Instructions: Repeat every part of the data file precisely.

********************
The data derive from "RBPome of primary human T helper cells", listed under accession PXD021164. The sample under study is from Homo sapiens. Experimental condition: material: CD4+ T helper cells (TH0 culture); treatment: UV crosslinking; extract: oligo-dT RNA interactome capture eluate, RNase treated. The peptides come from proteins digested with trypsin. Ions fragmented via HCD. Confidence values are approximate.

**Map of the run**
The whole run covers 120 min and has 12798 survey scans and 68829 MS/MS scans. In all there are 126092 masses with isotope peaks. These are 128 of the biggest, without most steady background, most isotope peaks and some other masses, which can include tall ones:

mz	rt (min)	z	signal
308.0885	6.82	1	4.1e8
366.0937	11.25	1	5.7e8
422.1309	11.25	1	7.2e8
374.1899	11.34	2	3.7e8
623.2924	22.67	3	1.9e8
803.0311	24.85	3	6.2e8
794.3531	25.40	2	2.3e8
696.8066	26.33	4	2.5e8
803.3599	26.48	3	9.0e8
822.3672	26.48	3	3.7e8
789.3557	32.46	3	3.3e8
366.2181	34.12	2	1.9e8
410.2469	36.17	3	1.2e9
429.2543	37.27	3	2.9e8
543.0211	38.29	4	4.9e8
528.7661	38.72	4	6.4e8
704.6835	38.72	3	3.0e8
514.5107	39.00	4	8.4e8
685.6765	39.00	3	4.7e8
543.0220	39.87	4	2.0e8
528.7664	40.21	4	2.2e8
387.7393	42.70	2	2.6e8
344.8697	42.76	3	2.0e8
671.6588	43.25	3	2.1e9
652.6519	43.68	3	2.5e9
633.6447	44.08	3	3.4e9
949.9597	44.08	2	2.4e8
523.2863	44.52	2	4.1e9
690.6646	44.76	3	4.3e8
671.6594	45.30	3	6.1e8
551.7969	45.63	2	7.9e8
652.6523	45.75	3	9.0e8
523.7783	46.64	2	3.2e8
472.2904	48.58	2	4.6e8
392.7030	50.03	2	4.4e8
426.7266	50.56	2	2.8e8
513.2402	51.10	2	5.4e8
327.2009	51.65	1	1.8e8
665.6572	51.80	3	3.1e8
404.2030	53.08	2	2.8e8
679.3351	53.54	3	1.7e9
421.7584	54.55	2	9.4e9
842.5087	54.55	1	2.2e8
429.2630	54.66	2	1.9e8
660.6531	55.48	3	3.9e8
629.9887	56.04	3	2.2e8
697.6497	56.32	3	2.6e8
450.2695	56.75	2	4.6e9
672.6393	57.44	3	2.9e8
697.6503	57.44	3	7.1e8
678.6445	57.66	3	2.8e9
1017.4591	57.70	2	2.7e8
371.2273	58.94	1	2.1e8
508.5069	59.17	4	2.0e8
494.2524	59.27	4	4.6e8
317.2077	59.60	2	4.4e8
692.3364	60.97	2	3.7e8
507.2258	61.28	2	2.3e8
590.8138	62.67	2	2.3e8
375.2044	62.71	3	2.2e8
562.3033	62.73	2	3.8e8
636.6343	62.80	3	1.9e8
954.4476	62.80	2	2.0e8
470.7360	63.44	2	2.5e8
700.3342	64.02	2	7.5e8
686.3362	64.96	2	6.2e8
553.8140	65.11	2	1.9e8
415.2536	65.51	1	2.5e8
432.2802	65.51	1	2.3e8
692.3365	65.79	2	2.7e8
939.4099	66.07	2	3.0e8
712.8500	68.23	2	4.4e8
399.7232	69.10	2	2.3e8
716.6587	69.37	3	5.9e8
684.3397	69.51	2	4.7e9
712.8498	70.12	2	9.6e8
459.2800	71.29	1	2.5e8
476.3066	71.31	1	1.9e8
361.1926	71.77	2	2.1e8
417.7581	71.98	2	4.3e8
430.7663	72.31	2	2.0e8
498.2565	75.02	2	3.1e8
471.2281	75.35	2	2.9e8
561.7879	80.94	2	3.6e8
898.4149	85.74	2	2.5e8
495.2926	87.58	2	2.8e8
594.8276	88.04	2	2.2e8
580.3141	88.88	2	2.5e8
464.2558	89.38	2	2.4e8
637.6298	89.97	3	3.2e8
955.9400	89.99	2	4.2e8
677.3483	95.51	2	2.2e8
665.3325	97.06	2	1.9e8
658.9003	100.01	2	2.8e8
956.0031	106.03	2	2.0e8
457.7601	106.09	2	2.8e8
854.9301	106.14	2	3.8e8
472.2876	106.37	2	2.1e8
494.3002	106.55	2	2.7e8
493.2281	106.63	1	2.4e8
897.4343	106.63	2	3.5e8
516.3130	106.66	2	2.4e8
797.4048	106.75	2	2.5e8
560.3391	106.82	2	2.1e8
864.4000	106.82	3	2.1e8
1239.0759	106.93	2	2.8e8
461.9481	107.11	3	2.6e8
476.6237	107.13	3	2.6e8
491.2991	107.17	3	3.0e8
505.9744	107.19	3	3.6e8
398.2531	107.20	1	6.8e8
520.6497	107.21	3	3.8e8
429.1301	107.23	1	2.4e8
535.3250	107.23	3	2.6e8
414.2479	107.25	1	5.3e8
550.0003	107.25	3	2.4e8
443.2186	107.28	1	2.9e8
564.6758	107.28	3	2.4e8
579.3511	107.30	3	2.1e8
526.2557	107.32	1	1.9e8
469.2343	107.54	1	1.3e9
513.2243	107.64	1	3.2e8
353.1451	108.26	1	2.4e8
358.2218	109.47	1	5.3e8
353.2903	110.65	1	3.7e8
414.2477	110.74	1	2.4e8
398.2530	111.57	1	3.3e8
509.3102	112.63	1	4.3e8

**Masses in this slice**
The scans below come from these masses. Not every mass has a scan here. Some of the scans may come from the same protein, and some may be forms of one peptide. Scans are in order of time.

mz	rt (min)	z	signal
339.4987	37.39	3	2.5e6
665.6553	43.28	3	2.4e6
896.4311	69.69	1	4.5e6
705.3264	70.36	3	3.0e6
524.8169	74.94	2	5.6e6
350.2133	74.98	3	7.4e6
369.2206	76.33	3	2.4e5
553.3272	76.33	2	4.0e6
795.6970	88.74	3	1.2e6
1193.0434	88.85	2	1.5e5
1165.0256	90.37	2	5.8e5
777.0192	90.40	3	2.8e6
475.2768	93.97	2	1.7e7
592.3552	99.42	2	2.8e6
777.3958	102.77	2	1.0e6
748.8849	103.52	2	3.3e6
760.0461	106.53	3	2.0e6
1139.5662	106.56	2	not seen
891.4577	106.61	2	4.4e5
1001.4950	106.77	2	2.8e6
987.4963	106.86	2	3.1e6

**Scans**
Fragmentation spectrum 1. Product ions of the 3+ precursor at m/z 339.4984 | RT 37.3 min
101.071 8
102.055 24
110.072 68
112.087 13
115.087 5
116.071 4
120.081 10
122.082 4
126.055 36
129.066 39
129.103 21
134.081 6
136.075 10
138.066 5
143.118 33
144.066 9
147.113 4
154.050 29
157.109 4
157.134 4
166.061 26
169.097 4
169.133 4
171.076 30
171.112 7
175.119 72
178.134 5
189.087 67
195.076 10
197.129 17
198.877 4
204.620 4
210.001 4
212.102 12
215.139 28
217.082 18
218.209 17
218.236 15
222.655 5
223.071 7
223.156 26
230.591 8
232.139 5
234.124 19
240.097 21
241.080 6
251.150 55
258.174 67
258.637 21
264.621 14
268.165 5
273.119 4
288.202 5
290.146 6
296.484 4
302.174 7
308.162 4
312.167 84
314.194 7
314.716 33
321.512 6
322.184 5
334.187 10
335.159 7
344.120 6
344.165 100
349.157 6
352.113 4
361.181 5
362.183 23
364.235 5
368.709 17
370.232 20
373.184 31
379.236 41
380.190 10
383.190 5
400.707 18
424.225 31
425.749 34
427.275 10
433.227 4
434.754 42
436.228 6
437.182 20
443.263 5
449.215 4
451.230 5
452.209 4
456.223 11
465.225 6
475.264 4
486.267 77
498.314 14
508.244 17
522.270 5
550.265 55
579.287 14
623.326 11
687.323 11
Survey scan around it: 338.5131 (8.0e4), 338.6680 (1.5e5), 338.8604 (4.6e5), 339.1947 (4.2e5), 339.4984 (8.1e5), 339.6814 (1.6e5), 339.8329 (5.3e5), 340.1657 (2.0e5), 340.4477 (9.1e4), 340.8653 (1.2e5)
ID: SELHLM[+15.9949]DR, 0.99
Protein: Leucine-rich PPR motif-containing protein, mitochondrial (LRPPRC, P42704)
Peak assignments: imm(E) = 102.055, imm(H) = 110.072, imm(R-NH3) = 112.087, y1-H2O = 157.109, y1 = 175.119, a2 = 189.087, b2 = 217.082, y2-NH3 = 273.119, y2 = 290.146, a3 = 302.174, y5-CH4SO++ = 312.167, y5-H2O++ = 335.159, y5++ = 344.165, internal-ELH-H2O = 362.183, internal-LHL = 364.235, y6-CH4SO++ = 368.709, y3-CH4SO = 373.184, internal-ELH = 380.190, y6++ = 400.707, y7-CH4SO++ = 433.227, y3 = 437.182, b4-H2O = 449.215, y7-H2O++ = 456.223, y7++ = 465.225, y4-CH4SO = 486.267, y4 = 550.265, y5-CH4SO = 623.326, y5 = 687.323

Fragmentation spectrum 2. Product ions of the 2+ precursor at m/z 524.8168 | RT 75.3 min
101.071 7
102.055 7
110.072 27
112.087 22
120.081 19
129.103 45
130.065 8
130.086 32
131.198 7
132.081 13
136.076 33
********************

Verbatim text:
The data derive from "RBPome of primary human T helper cells", listed under accession PXD021164. The sample under study is from Homo sapiens. Experimental condition: material: CD4+ T helper cells (TH0 culture); treatment: UV crosslinking; extract: oligo-dT RNA interactome capture eluate, RNase treated. The peptides come from proteins digested with trypsin. Ions fragmented via HCD. Confidence values are approximate.

**Map of the run**
The whole run covers 120 min and has 12798 survey scans and 68829 MS/MS scans. In all there are 126092 masses with isotope peaks. These are 128 of the biggest, without most steady background, most isotope peaks and some other masses, which can include tall ones:

mz	rt (min)	z	signal
308.0885	6.82	1	4.1e8
366.0937	11.25	1	5.7e8
422.1309	11.25	1	7.2e8
374.1899	11.34	2	3.7e8
623.2924	22.67	3	1.9e8
803.0311	24.85	3	6.2e8
794.3531	25.40	2	2.3e8
696.8066	26.33	4	2.5e8
803.3599	26.48	3	9.0e8
822.3672	26.48	3	3.7e8
789.3557	32.46	3	3.3e8
366.2181	34.12	2	1.9e8
410.2469	36.17	3	1.2e9
429.2543	37.27	3	2.9e8
543.0211	38.29	4	4.9e8
528.7661	38.72	4	6.4e8
704.6835	38.72	3	3.0e8
514.5107	39.00	4	8.4e8
685.6765	39.00	3	4.7e8
543.0220	39.87	4	2.0e8
528.7664	40.21	4	2.2e8
387.7393	42.70	2	2.6e8
344.8697	42.76	3	2.0e8
671.6588	43.25	3	2.1e9
652.6519	43.68	3	2.5e9
633.6447	44.08	3	3.4e9
949.9597	44.08	2	2.4e8
523.2863	44.52	2	4.1e9
690.6646	44.76	3	4.3e8
671.6594	45.30	3	6.1e8
551.7969	45.63	2	7.9e8
652.6523	45.75	3	9.0e8
523.7783	46.64	2	3.2e8
472.2904	48.58	2	4.6e8
392.7030	50.03	2	4.4e8
426.7266	50.56	2	2.8e8
513.2402	51.10	2	5.4e8
327.2009	51.65	1	1.8e8
665.6572	51.80	3	3.1e8
404.2030	53.08	2	2.8e8
679.3351	53.54	3	1.7e9
421.7584	54.55	2	9.4e9
842.5087	54.55	1	2.2e8
429.2630	54.66	2	1.9e8
660.6531	55.48	3	3.9e8
629.9887	56.04	3	2.2e8
697.6497	56.32	3	2.6e8
450.2695	56.75	2	4.6e9
672.6393	57.44	3	2.9e8
697.6503	57.44	3	7.1e8
678.6445	57.66	3	2.8e9
1017.4591	57.70	2	2.7e8
371.2273	58.94	1	2.1e8
508.5069	59.17	4	2.0e8
494.2524	59.27	4	4.6e8
317.2077	59.60	2	4.4e8
692.3364	60.97	2	3.7e8
507.2258	61.28	2	2.3e8
590.8138	62.67	2	2.3e8
375.2044	62.71	3	2.2e8
562.3033	62.73	2	3.8e8
636.6343	62.80	3	1.9e8
954.4476	62.80	2	2.0e8
470.7360	63.44	2	2.5e8
700.3342	64.02	2	7.5e8
686.3362	64.96	2	6.2e8
553.8140	65.11	2	1.9e8
415.2536	65.51	1	2.5e8
432.2802	65.51	1	2.3e8
692.3365	65.79	2	2.7e8
939.4099	66.07	2	3.0e8
712.8500	68.23	2	4.4e8
399.7232	69.10	2	2.3e8
716.6587	69.37	3	5.9e8
684.3397	69.51	2	4.7e9
712.8498	70.12	2	9.6e8
459.2800	71.29	1	2.5e8
476.3066	71.31	1	1.9e8
361.1926	71.77	2	2.1e8
417.7581	71.98	2	4.3e8
430.7663	72.31	2	2.0e8
498.2565	75.02	2	3.1e8
471.2281	75.35	2	2.9e8
561.7879	80.94	2	3.6e8
898.4149	85.74	2	2.5e8
495.2926	87.58	2	2.8e8
594.8276	88.04	2	2.2e8
580.3141	88.88	2	2.5e8
464.2558	89.38	2	2.4e8
637.6298	89.97	3	3.2e8
955.9400	89.99	2	4.2e8
677.3483	95.51	2	2.2e8
665.3325	97.06	2	1.9e8
658.9003	100.01	2	2.8e8
956.0031	106.03	2	2.0e8
457.7601	106.09	2	2.8e8
854.9301	106.14	2	3.8e8
472.2876	106.37	2	2.1e8
494.3002	106.55	2	2.7e8
493.2281	106.63	1	2.4e8
897.4343	106.63	2	3.5e8
516.3130	106.66	2	2.4e8
797.4048	106.75	2	2.5e8
560.3391	106.82	2	2.1e8
864.4000	106.82	3	2.1e8
1239.0759	106.93	2	2.8e8
461.9481	107.11	3	2.6e8
476.6237	107.13	3	2.6e8
491.2991	107.17	3	3.0e8
505.9744	107.19	3	3.6e8
398.2531	107.20	1	6.8e8
520.6497	107.21	3	3.8e8
429.1301	107.23	1	2.4e8
535.3250	107.23	3	2.6e8
414.2479	107.25	1	5.3e8
550.0003	107.25	3	2.4e8
443.2186	107.28	1	2.9e8
564.6758	107.28	3	2.4e8
579.3511	107.30	3	2.1e8
526.2557	107.32	1	1.9e8
469.2343	107.54	1	1.3e9
513.2243	107.64	1	3.2e8
353.1451	108.26	1	2.4e8
358.2218	109.47	1	5.3e8
353.2903	110.65	1	3.7e8
414.2477	110.74	1	2.4e8
398.2530	111.57	1	3.3e8
509.3102	112.63	1	4.3e8

**Masses in this slice**
The scans below come from these masses. Not every mass has a scan here. Some of the scans may come from the same protein, and some may be forms of one peptide. Scans are in order of time.

mz	rt (min)	z	signal
339.4987	37.39	3	2.5e6
665.6553	43.28	3	2.4e6
896.4311	69.69	1	4.5e6
705.3264	70.36	3	3.0e6
524.8169	74.94	2	5.6e6
350.2133	74.98	3	7.4e6
369.2206	76.33	3	2.4e5
553.3272	76.33	2	4.0e6
795.6970	88.74	3	1.2e6
1193.0434	88.85	2	1.5e5
1165.0256	90.37	2	5.8e5
777.0192	90.40	3	2.8e6
475.2768	93.97	2	1.7e7
592.3552	99.42	2	2.8e6
777.3958	102.77	2	1.0e6
748.8849	103.52	2	3.3e6
760.0461	106.53	3	2.0e6
1139.5662	106.56	2	not seen
891.4577	106.61	2	4.4e5
1001.4950	106.77	2	2.8e6
987.4963	106.86	2	3.1e6

**Scans**
Fragmentation spectrum 1. Product ions of the 3+ precursor at m/z 339.4984 | RT 37.3 min
101.071 8
102.055 24
110.072 68
112.087 13
115.087 5
116.071 4
120.081 10
122.082 4
126.055 36
129.066 39
129.103 21
134.081 6
136.075 10
138.066 5
143.118 33
144.066 9
147.113 4
154.050 29
157.109 4
157.134 4
166.061 26
169.097 4
169.133 4
171.076 30
171.112 7
175.119 72
178.134 5
189.087 67
195.076 10
197.129 17
198.877 4
204.620 4
210.001 4
212.102 12
215.139 28
217.082 18
218.209 17
218.236 15
222.655 5
223.071 7
223.156 26
230.591 8
232.139 5
234.124 19
240.097 21
241.080 6
251.150 55
258.174 67
258.637 21
264.621 14
268.165 5
273.119 4
288.202 5
290.146 6
296.484 4
302.174 7
308.162 4
312.167 84
314.194 7
314.716 33
321.512 6
322.184 5
334.187 10
335.159 7
344.120 6
344.165 100
349.157 6
352.113 4
361.181 5
362.183 23
364.235 5
368.709 17
370.232 20
373.184 31
379.236 41
380.190 10
383.190 5
400.707 18
424.225 31
425.749 34
427.275 10
433.227 4
434.754 42
436.228 6
437.182 20
443.263 5
449.215 4
451.230 5
452.209 4
456.223 11
465.225 6
475.264 4
486.267 77
498.314 14
508.244 17
522.270 5
550.265 55
579.287 14
623.326 11
687.323 11
Survey scan around it: 338.5131 (8.0e4), 338.6680 (1.5e5), 338.8604 (4.6e5), 339.1947 (4.2e5), 339.4984 (8.1e5), 339.6814 (1.6e5), 339.8329 (5.3e5), 340.1657 (2.0e5), 340.4477 (9.1e4), 340.8653 (1.2e5)
ID: SELHLM[+15.9949]DR, 0.99
Protein: Leucine-rich PPR motif-containing protein, mitochondrial (LRPPRC, P42704)
Peak assignments: imm(E) = 102.055, imm(H) = 110.072, imm(R-NH3) = 112.087, y1-H2O = 157.109, y1 = 175.119, a2 = 189.087, b2 = 217.082, y2-NH3 = 273.119, y2 = 290.146, a3 = 302.174, y5-CH4SO++ = 312.167, y5-H2O++ = 335.159, y5++ = 344.165, internal-ELH-H2O = 362.183, internal-LHL = 364.235, y6-CH4SO++ = 368.709, y3-CH4SO = 373.184, internal-ELH = 380.190, y6++ = 400.707, y7-CH4SO++ = 433.227, y3 = 437.182, b4-H2O = 449.215, y7-H2O++ = 456.223, y7++ = 465.225, y4-CH4SO = 486.267, y4 = 550.265, y5-CH4SO = 623.326, y5 = 687.323

Fragmentation spectrum 2. Product ions of the 2+ precursor at m/z 524.8168 | RT 75.3 min
101.071 7
102.055 7
110.072 27
112.087 22
120.081 19
129.103 45
130.065 8
130.086 32
131.198 7
132.081 13
136.076 33